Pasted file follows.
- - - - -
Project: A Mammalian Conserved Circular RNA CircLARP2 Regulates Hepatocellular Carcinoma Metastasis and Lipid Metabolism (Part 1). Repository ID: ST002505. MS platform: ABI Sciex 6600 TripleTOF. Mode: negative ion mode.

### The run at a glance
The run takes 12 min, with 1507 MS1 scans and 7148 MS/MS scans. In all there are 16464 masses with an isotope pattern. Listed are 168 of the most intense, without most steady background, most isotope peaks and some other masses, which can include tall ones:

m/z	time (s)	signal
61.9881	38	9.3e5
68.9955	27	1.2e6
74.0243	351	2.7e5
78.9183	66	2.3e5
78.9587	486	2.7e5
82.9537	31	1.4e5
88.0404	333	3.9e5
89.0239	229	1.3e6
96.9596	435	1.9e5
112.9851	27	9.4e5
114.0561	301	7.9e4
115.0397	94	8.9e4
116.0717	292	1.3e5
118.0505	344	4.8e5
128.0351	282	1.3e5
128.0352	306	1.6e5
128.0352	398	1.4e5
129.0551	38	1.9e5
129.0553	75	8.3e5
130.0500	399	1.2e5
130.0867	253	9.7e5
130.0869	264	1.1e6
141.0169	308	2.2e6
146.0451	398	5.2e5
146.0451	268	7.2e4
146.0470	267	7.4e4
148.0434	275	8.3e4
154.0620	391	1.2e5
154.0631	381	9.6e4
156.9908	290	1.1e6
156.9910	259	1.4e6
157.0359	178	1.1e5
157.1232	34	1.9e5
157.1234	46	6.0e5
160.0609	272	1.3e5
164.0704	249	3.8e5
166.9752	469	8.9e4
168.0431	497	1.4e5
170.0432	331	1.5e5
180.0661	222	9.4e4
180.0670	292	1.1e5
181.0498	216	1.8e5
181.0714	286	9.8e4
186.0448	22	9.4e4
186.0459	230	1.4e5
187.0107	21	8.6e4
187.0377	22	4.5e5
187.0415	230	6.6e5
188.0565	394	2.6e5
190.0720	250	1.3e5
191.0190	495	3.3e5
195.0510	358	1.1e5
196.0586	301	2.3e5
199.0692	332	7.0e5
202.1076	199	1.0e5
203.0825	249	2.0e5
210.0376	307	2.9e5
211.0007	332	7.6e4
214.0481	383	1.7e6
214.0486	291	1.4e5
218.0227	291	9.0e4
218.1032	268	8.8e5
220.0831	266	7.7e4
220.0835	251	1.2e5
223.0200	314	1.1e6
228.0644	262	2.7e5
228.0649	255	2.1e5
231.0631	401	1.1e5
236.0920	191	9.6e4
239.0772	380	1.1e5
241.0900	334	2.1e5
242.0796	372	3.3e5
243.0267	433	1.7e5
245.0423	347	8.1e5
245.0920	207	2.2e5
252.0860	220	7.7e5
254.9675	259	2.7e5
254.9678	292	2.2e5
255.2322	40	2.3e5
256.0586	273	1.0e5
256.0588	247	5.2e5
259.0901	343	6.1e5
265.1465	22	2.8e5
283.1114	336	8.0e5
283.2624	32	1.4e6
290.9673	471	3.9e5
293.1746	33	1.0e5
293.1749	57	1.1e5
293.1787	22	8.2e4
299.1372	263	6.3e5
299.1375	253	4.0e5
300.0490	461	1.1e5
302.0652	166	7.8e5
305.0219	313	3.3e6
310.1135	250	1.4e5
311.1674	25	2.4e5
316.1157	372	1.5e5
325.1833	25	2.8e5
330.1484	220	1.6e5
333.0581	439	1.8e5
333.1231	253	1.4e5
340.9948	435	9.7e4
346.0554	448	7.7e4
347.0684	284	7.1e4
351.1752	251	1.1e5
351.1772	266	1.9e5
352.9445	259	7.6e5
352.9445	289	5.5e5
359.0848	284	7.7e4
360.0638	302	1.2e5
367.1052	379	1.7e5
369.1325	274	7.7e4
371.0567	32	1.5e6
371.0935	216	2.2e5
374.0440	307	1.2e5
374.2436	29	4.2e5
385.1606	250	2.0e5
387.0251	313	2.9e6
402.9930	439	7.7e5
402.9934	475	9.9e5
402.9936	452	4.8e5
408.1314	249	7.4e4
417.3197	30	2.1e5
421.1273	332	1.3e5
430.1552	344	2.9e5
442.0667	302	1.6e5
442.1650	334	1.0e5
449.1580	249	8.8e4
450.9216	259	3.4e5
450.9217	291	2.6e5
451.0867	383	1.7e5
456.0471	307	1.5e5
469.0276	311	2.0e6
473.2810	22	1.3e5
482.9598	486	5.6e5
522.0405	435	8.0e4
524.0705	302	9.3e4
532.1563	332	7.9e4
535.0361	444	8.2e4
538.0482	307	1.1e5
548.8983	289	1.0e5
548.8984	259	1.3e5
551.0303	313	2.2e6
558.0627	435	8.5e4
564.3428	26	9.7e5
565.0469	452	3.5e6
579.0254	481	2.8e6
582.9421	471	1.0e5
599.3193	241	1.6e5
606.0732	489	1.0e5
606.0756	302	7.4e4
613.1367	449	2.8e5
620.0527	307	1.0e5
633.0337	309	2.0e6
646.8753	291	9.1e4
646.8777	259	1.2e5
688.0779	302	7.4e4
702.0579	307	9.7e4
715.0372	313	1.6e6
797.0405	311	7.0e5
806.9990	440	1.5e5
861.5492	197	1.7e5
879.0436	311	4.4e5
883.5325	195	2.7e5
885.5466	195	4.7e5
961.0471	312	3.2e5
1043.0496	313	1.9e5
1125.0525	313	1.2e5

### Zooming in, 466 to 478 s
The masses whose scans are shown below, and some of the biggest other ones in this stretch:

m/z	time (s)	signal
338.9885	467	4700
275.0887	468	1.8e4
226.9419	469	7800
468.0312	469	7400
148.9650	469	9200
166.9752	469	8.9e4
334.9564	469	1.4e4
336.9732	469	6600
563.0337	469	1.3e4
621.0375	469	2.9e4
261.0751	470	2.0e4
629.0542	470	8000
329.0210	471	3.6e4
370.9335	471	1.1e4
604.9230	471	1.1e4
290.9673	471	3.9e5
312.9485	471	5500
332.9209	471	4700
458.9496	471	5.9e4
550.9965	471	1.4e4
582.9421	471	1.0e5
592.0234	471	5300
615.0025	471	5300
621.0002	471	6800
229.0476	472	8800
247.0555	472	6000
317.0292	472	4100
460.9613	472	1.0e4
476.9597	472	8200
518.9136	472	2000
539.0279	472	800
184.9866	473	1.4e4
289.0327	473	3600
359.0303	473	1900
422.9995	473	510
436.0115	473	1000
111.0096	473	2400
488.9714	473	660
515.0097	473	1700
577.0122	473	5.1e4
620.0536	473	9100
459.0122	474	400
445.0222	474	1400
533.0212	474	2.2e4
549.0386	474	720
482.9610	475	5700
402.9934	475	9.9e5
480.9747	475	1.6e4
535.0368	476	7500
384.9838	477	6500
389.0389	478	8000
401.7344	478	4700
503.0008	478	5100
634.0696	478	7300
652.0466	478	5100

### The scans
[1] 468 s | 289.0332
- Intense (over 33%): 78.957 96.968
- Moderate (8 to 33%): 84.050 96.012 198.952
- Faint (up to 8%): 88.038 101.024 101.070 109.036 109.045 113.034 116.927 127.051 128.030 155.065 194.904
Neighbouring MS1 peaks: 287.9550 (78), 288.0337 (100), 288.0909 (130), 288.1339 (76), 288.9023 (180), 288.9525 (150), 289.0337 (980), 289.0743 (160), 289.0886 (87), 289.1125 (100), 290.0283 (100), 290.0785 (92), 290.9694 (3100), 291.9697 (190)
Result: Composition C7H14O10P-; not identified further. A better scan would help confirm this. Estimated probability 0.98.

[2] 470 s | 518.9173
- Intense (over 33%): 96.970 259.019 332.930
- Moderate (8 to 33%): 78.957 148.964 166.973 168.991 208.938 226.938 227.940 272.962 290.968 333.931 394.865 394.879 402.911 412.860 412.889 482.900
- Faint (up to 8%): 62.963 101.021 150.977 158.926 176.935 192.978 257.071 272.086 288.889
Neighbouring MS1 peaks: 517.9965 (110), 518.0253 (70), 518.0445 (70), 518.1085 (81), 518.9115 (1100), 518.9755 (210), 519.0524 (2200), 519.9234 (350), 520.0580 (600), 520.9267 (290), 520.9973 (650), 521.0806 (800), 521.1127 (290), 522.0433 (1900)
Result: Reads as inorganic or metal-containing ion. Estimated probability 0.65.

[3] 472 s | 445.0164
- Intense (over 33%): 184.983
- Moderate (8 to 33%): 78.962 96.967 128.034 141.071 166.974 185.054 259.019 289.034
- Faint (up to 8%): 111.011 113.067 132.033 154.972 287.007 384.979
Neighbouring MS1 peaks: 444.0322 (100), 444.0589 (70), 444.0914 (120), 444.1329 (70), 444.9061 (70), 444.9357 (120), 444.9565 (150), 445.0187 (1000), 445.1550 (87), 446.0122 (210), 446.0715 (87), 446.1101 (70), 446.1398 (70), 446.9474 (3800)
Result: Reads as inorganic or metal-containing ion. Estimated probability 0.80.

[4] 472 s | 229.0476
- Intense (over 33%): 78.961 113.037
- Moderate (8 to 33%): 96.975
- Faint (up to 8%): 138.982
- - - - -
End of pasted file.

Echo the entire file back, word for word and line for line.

Project: A Mammalian Conserved Circular RNA CircLARP2 Regulates Hepatocellular Carcinoma Metastasis and Lipid Metabolism (Part 1). Repository ID: ST002505. MS platform: ABI Sciex 6600 TripleTOF. Mode: negative ion mode.

### The run at a glance
The run takes 12 min, with 1507 MS1 scans and 7148 MS/MS scans. In all there are 16464 masses with an isotope pattern. Listed are 168 of the most intense, without most steady background, most isotope peaks and some other masses, which can include tall ones:

m/z	time (s)	signal
61.9881	38	9.3e5
68.9955	27	1.2e6
74.0243	351	2.7e5
78.9183	66	2.3e5
78.9587	486	2.7e5
82.9537	31	1.4e5
88.0404	333	3.9e5
89.0239	229	1.3e6
96.9596	435	1.9e5
112.9851	27	9.4e5
114.0561	301	7.9e4
115.0397	94	8.9e4
116.0717	292	1.3e5
118.0505	344	4.8e5
128.0351	282	1.3e5
128.0352	306	1.6e5
128.0352	398	1.4e5
129.0551	38	1.9e5
129.0553	75	8.3e5
130.0500	399	1.2e5
130.0867	253	9.7e5
130.0869	264	1.1e6
141.0169	308	2.2e6
146.0451	398	5.2e5
146.0451	268	7.2e4
146.0470	267	7.4e4
148.0434	275	8.3e4
154.0620	391	1.2e5
154.0631	381	9.6e4
156.9908	290	1.1e6
156.9910	259	1.4e6
157.0359	178	1.1e5
157.1232	34	1.9e5
157.1234	46	6.0e5
160.0609	272	1.3e5
164.0704	249	3.8e5
166.9752	469	8.9e4
168.0431	497	1.4e5
170.0432	331	1.5e5
180.0661	222	9.4e4
180.0670	292	1.1e5
181.0498	216	1.8e5
181.0714	286	9.8e4
186.0448	22	9.4e4
186.0459	230	1.4e5
187.0107	21	8.6e4
187.0377	22	4.5e5
187.0415	230	6.6e5
188.0565	394	2.6e5
190.0720	250	1.3e5
191.0190	495	3.3e5
195.0510	358	1.1e5
196.0586	301	2.3e5
199.0692	332	7.0e5
202.1076	199	1.0e5
203.0825	249	2.0e5
210.0376	307	2.9e5
211.0007	332	7.6e4
214.0481	383	1.7e6
214.0486	291	1.4e5
218.0227	291	9.0e4
218.1032	268	8.8e5
220.0831	266	7.7e4
220.0835	251	1.2e5
223.0200	314	1.1e6
228.0644	262	2.7e5
228.0649	255	2.1e5
231.0631	401	1.1e5
236.0920	191	9.6e4
239.0772	380	1.1e5
241.0900	334	2.1e5
242.0796	372	3.3e5
243.0267	433	1.7e5
245.0423	347	8.1e5
245.0920	207	2.2e5
252.0860	220	7.7e5
254.9675	259	2.7e5
254.9678	292	2.2e5
255.2322	40	2.3e5
256.0586	273	1.0e5
256.0588	247	5.2e5
259.0901	343	6.1e5
265.1465	22	2.8e5
283.1114	336	8.0e5
283.2624	32	1.4e6
290.9673	471	3.9e5
293.1746	33	1.0e5
293.1749	57	1.1e5
293.1787	22	8.2e4
299.1372	263	6.3e5
299.1375	253	4.0e5
300.0490	461	1.1e5
302.0652	166	7.8e5
305.0219	313	3.3e6
310.1135	250	1.4e5
311.1674	25	2.4e5
316.1157	372	1.5e5
325.1833	25	2.8e5
330.1484	220	1.6e5
333.0581	439	1.8e5
333.1231	253	1.4e5
340.9948	435	9.7e4
346.0554	448	7.7e4
347.0684	284	7.1e4
351.1752	251	1.1e5
351.1772	266	1.9e5
352.9445	259	7.6e5
352.9445	289	5.5e5
359.0848	284	7.7e4
360.0638	302	1.2e5
367.1052	379	1.7e5
369.1325	274	7.7e4
371.0567	32	1.5e6
371.0935	216	2.2e5
374.0440	307	1.2e5
374.2436	29	4.2e5
385.1606	250	2.0e5
387.0251	313	2.9e6
402.9930	439	7.7e5
402.9934	475	9.9e5
402.9936	452	4.8e5
408.1314	249	7.4e4
417.3197	30	2.1e5
421.1273	332	1.3e5
430.1552	344	2.9e5
442.0667	302	1.6e5
442.1650	334	1.0e5
449.1580	249	8.8e4
450.9216	259	3.4e5
450.9217	291	2.6e5
451.0867	383	1.7e5
456.0471	307	1.5e5
469.0276	311	2.0e6
473.2810	22	1.3e5
482.9598	486	5.6e5
522.0405	435	8.0e4
524.0705	302	9.3e4
532.1563	332	7.9e4
535.0361	444	8.2e4
538.0482	307	1.1e5
548.8983	289	1.0e5
548.8984	259	1.3e5
551.0303	313	2.2e6
558.0627	435	8.5e4
564.3428	26	9.7e5
565.0469	452	3.5e6
579.0254	481	2.8e6
582.9421	471	1.0e5
599.3193	241	1.6e5
606.0732	489	1.0e5
606.0756	302	7.4e4
613.1367	449	2.8e5
620.0527	307	1.0e5
633.0337	309	2.0e6
646.8753	291	9.1e4
646.8777	259	1.2e5
688.0779	302	7.4e4
702.0579	307	9.7e4
715.0372	313	1.6e6
797.0405	311	7.0e5
806.9990	440	1.5e5
861.5492	197	1.7e5
879.0436	311	4.4e5
883.5325	195	2.7e5
885.5466	195	4.7e5
961.0471	312	3.2e5
1043.0496	313	1.9e5
1125.0525	313	1.2e5

### Zooming in, 466 to 478 s
The masses whose scans are shown below, and some of the biggest other ones in this stretch:

m/z	time (s)	signal
338.9885	467	4700
275.0887	468	1.8e4
226.9419	469	7800
468.0312	469	7400
148.9650	469	9200
166.9752	469	8.9e4
334.9564	469	1.4e4
336.9732	469	6600
563.0337	469	1.3e4
621.0375	469	2.9e4
261.0751	470	2.0e4
629.0542	470	8000
329.0210	471	3.6e4
370.9335	471	1.1e4
604.9230	471	1.1e4
290.9673	471	3.9e5
312.9485	471	5500
332.9209	471	4700
458.9496	471	5.9e4
550.9965	471	1.4e4
582.9421	471	1.0e5
592.0234	471	5300
615.0025	471	5300
621.0002	471	6800
229.0476	472	8800
247.0555	472	6000
317.0292	472	4100
460.9613	472	1.0e4
476.9597	472	8200
518.9136	472	2000
539.0279	472	800
184.9866	473	1.4e4
289.0327	473	3600
359.0303	473	1900
422.9995	473	510
436.0115	473	1000
111.0096	473	2400
488.9714	473	660
515.0097	473	1700
577.0122	473	5.1e4
620.0536	473	9100
459.0122	474	400
445.0222	474	1400
533.0212	474	2.2e4
549.0386	474	720
482.9610	475	5700
402.9934	475	9.9e5
480.9747	475	1.6e4
535.0368	476	7500
384.9838	477	6500
389.0389	478	8000
401.7344	478	4700
503.0008	478	5100
634.0696	478	7300
652.0466	478	5100

### The scans
[1] 468 s | 289.0332
- Intense (over 33%): 78.957 96.968
- Moderate (8 to 33%): 84.050 96.012 198.952
- Faint (up to 8%): 88.038 101.024 101.070 109.036 109.045 113.034 116.927 127.051 128.030 155.065 194.904
Neighbouring MS1 peaks: 287.9550 (78), 288.0337 (100), 288.0909 (130), 288.1339 (76), 288.9023 (180), 288.9525 (150), 289.0337 (980), 289.0743 (160), 289.0886 (87), 289.1125 (100), 290.0283 (100), 290.0785 (92), 290.9694 (3100), 291.9697 (190)
Result: Composition C7H14O10P-; not identified further. A better scan would help confirm this. Estimated probability 0.98.

[2] 470 s | 518.9173
- Intense (over 33%): 96.970 259.019 332.930
- Moderate (8 to 33%): 78.957 148.964 166.973 168.991 208.938 226.938 227.940 272.962 290.968 333.931 394.865 394.879 402.911 412.860 412.889 482.900
- Faint (up to 8%): 62.963 101.021 150.977 158.926 176.935 192.978 257.071 272.086 288.889
Neighbouring MS1 peaks: 517.9965 (110), 518.0253 (70), 518.0445 (70), 518.1085 (81), 518.9115 (1100), 518.9755 (210), 519.0524 (2200), 519.9234 (350), 520.0580 (600), 520.9267 (290), 520.9973 (650), 521.0806 (800), 521.1127 (290), 522.0433 (1900)
Result: Reads as inorganic or metal-containing ion. Estimated probability 0.65.

[3] 472 s | 445.0164
- Intense (over 33%): 184.983
- Moderate (8 to 33%): 78.962 96.967 128.034 141.071 166.974 185.054 259.019 289.034
- Faint (up to 8%): 111.011 113.067 132.033 154.972 287.007 384.979
Neighbouring MS1 peaks: 444.0322 (100), 444.0589 (70), 444.0914 (120), 444.1329 (70), 444.9061 (70), 444.9357 (120), 444.9565 (150), 445.0187 (1000), 445.1550 (87), 446.0122 (210), 446.0715 (87), 446.1101 (70), 446.1398 (70), 446.9474 (3800)
Result: Reads as inorganic or metal-containing ion. Estimated probability 0.80.

[4] 472 s | 229.0476
- Intense (over 33%): 78.961 113.037
- Moderate (8 to 33%): 96.975
- Faint (up to 8%): 138.982